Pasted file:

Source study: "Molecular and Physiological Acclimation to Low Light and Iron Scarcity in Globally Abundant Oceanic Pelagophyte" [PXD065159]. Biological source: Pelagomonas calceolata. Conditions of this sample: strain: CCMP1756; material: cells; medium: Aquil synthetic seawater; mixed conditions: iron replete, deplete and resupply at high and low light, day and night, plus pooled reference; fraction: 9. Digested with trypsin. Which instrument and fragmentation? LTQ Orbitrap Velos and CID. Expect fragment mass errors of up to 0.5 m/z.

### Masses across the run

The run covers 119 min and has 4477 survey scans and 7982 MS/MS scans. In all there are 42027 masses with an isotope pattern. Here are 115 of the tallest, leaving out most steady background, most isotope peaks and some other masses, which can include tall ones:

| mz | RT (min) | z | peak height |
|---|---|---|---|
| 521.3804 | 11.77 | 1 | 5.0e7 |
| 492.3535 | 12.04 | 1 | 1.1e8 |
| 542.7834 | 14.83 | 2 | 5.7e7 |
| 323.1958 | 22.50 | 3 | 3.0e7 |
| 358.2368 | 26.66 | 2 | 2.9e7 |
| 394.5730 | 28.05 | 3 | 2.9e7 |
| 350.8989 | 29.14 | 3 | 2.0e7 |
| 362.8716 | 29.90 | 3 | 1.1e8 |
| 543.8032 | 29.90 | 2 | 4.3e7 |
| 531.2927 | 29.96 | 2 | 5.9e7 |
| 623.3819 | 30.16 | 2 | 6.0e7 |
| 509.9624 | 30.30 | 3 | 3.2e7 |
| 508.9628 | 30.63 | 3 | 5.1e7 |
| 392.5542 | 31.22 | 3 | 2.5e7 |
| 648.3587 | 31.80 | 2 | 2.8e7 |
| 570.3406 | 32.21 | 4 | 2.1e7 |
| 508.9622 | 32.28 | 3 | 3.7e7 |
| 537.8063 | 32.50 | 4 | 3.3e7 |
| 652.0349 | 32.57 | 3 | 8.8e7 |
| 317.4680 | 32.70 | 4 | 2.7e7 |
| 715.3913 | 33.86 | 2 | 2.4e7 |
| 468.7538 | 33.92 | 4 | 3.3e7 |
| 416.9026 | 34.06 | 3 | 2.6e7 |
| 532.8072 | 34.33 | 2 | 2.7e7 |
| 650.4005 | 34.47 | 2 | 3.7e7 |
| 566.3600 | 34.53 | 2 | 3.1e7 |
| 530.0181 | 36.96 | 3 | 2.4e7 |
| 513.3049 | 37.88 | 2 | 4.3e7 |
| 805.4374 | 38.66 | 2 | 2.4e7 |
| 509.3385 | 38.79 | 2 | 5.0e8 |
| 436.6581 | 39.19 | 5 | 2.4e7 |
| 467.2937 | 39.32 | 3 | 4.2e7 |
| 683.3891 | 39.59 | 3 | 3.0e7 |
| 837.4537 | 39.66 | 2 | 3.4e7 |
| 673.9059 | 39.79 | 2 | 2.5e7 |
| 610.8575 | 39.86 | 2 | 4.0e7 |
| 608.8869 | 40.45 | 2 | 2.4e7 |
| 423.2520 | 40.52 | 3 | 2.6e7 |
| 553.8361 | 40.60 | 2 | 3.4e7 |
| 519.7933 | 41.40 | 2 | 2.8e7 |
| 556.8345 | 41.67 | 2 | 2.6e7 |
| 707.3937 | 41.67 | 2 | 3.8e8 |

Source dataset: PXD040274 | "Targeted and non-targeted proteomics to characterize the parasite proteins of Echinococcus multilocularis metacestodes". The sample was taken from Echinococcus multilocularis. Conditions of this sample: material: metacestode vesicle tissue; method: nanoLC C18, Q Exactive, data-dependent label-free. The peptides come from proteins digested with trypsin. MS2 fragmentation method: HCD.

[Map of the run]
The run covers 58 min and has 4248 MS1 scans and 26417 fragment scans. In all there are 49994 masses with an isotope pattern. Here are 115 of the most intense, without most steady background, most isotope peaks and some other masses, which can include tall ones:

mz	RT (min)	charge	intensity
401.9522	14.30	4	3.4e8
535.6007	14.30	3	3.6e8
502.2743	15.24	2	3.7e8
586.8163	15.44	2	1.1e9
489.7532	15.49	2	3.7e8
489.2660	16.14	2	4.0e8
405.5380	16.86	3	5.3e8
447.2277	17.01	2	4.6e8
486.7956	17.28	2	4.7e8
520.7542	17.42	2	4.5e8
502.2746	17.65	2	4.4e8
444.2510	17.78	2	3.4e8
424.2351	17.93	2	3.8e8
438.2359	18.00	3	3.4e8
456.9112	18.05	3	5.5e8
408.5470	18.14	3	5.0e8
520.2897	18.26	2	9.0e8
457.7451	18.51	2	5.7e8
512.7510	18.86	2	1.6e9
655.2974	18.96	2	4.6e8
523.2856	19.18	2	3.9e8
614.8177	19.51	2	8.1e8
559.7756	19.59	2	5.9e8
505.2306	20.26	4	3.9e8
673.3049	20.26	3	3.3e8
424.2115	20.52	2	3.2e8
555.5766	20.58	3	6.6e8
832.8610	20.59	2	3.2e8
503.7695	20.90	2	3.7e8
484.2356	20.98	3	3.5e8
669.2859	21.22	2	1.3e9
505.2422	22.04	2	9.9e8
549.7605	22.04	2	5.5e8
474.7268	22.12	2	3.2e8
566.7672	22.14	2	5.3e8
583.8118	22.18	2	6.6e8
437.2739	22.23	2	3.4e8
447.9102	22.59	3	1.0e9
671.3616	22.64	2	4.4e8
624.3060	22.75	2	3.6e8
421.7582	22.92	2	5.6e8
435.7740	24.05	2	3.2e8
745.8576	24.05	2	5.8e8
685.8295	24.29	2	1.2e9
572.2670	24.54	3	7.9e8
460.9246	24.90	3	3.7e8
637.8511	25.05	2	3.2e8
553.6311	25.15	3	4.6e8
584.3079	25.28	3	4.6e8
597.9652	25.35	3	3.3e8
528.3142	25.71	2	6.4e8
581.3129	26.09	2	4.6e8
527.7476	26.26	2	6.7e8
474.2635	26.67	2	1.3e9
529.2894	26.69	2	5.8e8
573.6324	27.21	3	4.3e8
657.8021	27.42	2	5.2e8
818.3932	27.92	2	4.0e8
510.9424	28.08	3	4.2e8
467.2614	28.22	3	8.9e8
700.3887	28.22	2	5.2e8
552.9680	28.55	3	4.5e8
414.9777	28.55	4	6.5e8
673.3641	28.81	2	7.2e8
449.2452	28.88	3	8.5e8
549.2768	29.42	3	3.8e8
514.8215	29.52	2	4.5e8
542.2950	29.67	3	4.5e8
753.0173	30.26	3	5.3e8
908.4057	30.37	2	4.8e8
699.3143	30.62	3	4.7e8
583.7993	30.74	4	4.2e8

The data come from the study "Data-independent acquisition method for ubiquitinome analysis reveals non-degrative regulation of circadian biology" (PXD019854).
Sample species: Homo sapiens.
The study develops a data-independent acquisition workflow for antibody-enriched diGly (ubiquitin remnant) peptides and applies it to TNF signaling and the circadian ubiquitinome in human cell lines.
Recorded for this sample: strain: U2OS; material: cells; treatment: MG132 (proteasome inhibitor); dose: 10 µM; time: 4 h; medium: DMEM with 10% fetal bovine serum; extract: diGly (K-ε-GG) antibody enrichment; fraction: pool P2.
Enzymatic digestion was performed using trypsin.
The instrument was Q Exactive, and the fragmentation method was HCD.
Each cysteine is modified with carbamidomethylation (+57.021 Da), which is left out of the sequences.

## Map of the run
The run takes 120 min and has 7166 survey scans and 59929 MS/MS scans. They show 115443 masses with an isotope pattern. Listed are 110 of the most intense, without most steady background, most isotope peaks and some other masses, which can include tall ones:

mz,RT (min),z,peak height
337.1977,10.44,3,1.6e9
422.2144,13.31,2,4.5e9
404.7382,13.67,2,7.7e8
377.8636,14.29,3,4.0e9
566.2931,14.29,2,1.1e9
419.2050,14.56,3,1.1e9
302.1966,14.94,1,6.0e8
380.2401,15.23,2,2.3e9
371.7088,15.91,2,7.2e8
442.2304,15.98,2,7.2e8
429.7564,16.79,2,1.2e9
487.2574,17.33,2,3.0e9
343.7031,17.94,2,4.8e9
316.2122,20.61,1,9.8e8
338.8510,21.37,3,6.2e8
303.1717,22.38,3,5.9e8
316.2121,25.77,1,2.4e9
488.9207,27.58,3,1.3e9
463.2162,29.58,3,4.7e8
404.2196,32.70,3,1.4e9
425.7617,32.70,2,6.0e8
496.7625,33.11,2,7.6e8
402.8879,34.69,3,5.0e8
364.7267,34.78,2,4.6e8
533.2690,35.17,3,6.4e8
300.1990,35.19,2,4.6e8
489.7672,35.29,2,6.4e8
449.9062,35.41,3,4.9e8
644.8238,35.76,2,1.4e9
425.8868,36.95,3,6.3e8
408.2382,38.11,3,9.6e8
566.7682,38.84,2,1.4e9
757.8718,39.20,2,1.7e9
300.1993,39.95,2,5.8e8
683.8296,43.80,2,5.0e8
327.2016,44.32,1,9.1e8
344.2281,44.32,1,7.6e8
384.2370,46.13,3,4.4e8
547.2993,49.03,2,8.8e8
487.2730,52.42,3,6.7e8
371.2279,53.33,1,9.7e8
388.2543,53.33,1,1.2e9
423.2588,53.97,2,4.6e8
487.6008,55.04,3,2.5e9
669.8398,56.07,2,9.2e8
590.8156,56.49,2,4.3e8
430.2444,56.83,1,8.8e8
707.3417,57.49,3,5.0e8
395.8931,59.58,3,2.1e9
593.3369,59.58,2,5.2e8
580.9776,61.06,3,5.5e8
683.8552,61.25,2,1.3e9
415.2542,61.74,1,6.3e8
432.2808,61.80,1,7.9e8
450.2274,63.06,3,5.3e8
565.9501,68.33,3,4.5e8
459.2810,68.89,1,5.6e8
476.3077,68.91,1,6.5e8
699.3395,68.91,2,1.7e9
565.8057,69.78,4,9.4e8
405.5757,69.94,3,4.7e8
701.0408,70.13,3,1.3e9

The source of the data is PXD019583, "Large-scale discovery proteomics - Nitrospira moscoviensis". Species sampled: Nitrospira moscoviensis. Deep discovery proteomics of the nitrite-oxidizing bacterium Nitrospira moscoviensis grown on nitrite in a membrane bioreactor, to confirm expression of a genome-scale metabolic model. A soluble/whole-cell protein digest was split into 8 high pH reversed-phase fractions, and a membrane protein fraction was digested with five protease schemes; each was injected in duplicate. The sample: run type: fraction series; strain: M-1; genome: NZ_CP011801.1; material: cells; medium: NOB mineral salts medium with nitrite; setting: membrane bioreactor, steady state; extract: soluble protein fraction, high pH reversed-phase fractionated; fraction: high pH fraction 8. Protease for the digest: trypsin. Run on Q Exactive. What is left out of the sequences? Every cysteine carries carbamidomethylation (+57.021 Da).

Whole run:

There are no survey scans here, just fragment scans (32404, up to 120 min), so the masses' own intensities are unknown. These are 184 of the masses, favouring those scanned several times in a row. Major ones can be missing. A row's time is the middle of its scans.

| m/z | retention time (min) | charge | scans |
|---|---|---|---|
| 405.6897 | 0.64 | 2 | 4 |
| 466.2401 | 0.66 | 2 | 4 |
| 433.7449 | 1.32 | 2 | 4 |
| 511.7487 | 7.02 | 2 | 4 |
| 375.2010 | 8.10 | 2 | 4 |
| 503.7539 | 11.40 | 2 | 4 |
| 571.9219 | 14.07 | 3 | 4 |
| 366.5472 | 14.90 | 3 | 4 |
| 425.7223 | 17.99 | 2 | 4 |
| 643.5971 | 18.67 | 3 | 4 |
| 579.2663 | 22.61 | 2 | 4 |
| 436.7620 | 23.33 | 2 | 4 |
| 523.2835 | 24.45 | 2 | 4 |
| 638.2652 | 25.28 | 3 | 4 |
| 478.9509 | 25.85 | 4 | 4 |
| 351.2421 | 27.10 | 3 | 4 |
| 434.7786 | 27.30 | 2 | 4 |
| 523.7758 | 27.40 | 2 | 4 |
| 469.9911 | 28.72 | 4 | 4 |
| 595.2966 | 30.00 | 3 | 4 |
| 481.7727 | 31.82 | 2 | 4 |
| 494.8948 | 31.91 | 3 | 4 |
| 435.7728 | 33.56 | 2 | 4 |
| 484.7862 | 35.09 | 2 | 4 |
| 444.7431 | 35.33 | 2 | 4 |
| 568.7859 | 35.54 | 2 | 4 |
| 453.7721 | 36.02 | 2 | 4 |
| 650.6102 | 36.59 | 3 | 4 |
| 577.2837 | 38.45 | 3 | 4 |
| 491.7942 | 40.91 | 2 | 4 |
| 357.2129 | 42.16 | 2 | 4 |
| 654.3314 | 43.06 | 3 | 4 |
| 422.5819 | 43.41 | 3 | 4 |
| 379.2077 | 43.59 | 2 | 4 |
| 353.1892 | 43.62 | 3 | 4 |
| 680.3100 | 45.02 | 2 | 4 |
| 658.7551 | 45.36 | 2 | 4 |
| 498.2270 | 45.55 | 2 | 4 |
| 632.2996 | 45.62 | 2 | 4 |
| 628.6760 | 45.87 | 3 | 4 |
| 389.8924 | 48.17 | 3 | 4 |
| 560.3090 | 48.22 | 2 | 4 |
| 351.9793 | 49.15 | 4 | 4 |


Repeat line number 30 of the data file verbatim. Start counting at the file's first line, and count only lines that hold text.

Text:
| 650.4005 | 34.47 | 2 | 3.7e7 |